Actually, the bacteria in the sand feeds on the ammonia/nitrite. Like most bacteria, it's pretty hardy also. Adding fish food or any other organic substance will only increase the ammonia/nitrite and add to the cycle time. I wouldn't do anything for a while except monitor the ammonia and nitrite levels. Don't bother testing for nitrates at this point...just wasting test reagent. When the ammonia starts to drop, you'll see the nitrite begin to rise. It'll take a little longer for the nitrite to cycle since the bacteria that processes nitrite grows at about 1/2 the rate of the ammonia eating bacteria. When the nitrite has dropped to 0, do a water change and check for pH, ammonia, nitrite, and nitrate. Add buffer to correct the pH if needed. When you said "base rock", I'm guessing you're talking about rock that had some life on it, but not really nice live rock? If it was all dry rock, you'll need to get a few pieces of LR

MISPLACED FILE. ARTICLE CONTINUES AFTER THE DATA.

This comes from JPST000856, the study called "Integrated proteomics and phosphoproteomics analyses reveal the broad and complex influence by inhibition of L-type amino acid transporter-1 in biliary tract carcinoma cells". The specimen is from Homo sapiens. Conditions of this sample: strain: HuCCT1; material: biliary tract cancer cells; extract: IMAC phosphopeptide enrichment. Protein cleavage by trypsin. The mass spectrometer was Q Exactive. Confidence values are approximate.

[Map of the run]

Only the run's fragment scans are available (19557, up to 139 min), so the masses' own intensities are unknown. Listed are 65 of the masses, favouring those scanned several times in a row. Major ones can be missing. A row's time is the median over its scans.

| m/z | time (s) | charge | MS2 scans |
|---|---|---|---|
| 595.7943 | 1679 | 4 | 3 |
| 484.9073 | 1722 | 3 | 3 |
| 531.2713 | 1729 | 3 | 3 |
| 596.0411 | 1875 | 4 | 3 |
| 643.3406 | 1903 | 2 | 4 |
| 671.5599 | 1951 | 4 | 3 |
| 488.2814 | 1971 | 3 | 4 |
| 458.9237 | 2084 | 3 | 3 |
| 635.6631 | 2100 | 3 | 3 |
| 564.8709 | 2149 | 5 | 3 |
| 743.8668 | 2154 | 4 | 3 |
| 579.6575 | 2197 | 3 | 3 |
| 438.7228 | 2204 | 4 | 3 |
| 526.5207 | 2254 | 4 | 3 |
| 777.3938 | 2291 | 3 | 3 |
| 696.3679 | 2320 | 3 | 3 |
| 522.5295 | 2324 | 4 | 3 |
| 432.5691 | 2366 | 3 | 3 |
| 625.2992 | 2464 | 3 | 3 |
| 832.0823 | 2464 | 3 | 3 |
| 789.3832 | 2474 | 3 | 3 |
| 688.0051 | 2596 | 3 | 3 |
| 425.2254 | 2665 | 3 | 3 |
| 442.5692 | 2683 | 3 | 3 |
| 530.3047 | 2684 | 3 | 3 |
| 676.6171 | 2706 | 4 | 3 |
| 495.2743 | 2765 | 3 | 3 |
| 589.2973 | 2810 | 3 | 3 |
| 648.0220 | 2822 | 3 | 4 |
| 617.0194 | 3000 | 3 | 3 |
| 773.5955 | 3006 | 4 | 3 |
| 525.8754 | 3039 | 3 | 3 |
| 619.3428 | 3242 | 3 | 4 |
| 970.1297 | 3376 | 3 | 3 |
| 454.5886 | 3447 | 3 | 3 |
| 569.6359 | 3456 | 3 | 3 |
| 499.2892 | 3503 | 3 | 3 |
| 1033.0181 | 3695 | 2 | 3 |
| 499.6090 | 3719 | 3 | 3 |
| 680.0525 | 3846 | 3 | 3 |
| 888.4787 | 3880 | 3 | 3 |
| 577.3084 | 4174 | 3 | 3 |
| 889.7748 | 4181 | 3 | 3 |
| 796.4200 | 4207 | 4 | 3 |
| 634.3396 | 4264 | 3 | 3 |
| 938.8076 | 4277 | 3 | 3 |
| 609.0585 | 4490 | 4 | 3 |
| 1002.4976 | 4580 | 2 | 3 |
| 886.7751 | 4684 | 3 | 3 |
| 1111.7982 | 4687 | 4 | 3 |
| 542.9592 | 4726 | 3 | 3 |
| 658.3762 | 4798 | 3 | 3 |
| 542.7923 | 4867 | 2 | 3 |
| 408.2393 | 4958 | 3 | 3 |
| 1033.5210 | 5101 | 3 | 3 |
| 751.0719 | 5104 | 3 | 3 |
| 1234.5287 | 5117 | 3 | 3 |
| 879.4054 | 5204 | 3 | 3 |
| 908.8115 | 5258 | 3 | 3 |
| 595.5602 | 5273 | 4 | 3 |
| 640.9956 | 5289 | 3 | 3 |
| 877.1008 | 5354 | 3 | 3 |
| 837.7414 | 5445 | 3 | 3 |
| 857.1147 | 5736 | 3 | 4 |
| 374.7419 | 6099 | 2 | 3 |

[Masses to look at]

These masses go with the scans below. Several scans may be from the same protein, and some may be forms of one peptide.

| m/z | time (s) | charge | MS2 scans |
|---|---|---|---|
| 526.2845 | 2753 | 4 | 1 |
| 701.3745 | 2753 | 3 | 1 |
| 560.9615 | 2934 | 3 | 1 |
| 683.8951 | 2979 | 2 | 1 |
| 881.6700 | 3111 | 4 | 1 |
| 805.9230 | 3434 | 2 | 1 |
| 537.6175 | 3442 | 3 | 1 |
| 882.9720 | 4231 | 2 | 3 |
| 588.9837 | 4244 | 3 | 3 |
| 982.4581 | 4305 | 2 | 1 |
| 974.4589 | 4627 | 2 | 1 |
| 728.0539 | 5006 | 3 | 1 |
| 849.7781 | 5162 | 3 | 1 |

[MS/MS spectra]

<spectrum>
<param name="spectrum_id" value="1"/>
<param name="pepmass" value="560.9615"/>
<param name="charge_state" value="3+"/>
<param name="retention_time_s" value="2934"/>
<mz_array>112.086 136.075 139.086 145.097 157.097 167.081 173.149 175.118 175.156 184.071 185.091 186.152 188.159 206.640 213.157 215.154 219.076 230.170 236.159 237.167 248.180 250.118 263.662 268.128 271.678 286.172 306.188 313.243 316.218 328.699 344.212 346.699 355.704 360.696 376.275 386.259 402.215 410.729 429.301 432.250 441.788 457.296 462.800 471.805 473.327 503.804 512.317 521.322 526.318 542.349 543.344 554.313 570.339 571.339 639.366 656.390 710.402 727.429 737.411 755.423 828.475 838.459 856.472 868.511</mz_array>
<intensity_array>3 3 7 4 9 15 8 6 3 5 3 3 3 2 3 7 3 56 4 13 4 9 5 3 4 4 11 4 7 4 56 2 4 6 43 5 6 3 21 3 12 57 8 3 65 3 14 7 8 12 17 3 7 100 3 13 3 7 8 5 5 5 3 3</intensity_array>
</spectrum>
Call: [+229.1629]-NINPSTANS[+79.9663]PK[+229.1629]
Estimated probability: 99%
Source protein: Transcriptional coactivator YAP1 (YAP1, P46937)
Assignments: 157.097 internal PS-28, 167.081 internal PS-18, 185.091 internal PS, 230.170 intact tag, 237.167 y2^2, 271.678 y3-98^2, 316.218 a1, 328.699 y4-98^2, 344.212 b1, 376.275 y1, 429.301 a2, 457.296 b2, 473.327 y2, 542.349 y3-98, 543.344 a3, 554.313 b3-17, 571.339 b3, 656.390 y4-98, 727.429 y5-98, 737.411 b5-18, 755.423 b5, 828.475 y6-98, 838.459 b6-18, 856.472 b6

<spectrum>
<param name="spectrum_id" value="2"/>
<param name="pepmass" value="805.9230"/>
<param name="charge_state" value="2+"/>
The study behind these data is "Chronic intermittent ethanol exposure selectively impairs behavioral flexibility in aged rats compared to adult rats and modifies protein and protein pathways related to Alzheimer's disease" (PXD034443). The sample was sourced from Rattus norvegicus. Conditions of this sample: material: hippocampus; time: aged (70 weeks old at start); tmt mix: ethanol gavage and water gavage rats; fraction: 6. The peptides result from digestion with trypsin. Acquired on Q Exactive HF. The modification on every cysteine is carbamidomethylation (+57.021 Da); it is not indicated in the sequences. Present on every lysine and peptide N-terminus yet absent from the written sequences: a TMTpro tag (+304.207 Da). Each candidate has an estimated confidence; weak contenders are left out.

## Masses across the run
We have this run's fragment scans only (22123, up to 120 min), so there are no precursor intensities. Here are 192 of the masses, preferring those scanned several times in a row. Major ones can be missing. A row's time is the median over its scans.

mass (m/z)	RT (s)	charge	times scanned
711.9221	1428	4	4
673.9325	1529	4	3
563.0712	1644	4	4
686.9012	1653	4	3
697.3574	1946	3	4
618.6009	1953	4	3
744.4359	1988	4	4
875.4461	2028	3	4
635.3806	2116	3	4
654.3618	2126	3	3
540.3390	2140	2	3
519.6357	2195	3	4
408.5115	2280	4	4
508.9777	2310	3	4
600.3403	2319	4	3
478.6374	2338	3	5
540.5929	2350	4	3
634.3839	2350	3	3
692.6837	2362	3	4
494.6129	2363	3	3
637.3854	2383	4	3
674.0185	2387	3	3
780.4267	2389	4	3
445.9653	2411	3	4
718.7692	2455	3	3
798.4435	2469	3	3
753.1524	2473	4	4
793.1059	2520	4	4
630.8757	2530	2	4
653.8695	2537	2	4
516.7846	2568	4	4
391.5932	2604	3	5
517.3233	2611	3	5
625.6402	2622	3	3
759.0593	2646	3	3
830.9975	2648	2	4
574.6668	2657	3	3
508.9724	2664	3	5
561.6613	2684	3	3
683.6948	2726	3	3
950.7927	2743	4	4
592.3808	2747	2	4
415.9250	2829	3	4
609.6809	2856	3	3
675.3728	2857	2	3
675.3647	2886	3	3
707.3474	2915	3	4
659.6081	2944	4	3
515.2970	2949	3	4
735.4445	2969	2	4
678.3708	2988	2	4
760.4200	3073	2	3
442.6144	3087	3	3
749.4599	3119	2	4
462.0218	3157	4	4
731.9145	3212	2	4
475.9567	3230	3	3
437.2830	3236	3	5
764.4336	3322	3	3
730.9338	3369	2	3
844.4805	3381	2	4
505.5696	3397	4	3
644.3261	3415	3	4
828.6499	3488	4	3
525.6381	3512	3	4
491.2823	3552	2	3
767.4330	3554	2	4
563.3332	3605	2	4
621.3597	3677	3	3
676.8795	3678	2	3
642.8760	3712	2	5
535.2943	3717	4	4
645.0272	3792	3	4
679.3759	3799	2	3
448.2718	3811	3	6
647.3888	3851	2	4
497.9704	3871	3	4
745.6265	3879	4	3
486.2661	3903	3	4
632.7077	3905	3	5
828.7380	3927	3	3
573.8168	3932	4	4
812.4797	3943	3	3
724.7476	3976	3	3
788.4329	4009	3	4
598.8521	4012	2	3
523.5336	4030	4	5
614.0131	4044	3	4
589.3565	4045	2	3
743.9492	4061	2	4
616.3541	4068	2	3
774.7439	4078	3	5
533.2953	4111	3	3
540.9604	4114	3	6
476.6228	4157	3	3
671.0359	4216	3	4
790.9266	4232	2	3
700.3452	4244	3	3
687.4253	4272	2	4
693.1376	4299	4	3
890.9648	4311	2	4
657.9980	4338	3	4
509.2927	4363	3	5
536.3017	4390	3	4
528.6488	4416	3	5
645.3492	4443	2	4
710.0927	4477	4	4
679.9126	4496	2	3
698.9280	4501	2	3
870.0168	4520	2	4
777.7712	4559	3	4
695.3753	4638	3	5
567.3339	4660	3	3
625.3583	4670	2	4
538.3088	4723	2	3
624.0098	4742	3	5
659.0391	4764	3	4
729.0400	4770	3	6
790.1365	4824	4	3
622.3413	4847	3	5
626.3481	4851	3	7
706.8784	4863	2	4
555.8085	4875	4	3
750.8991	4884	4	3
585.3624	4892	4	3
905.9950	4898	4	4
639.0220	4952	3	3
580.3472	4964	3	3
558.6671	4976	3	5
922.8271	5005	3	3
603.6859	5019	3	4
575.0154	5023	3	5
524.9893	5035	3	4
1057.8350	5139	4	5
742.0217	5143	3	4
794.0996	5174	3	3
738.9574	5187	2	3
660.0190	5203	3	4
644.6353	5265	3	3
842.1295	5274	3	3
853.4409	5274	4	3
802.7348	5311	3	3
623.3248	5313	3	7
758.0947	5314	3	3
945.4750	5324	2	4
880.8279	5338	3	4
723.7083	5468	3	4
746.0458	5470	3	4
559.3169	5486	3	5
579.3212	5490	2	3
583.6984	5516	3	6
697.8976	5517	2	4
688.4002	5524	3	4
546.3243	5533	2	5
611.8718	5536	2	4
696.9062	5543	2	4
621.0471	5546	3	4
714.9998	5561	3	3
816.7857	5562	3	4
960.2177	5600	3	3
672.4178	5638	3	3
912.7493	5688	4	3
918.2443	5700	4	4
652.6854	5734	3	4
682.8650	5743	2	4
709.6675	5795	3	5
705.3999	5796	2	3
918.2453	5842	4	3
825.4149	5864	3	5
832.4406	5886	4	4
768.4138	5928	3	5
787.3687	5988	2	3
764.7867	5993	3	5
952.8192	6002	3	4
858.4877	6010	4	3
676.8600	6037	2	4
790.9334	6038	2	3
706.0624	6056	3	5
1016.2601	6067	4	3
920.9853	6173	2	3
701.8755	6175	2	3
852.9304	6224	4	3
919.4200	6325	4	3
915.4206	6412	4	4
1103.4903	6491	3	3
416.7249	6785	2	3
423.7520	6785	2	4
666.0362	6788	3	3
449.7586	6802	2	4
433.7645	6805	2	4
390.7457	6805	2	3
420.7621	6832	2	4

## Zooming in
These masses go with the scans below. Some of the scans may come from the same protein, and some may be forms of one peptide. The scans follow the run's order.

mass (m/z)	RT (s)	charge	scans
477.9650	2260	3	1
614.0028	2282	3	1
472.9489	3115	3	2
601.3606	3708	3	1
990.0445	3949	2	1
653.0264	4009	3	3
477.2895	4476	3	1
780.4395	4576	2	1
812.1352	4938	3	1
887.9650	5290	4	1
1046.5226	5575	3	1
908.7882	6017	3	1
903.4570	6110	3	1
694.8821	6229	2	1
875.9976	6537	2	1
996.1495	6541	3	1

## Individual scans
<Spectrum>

to add to the tank. This will get the coraline algae started. You could also order some of the Garf Grunge from www.garf.org
. They claim it is loaded with coraline and sand critters. In order for your sandbed to function properly, you have to have the critters (worms, amphipods, copepods, ect...). Another option is to get some sand from a well established reef tank and add it to yours. I'd wait till the tank was cycled before doing this. If you get LR
from the LFS
or from a friends tank, keep it underwater while you transport it home. This will minimize any die off and keep you from having the tank go through another mini cycle.
You mentioned a wet/dry filter? Is it full of the dreaded bio balls? Your rock and sand will take care of your biofiltration so you won't need the media in the wet/dry. The bio balls will only cause you to have high nitrates which you don't want. I'd like to hear more about your tank. What kind of lighting do you have? What kind of fish/inverts do you want to keep?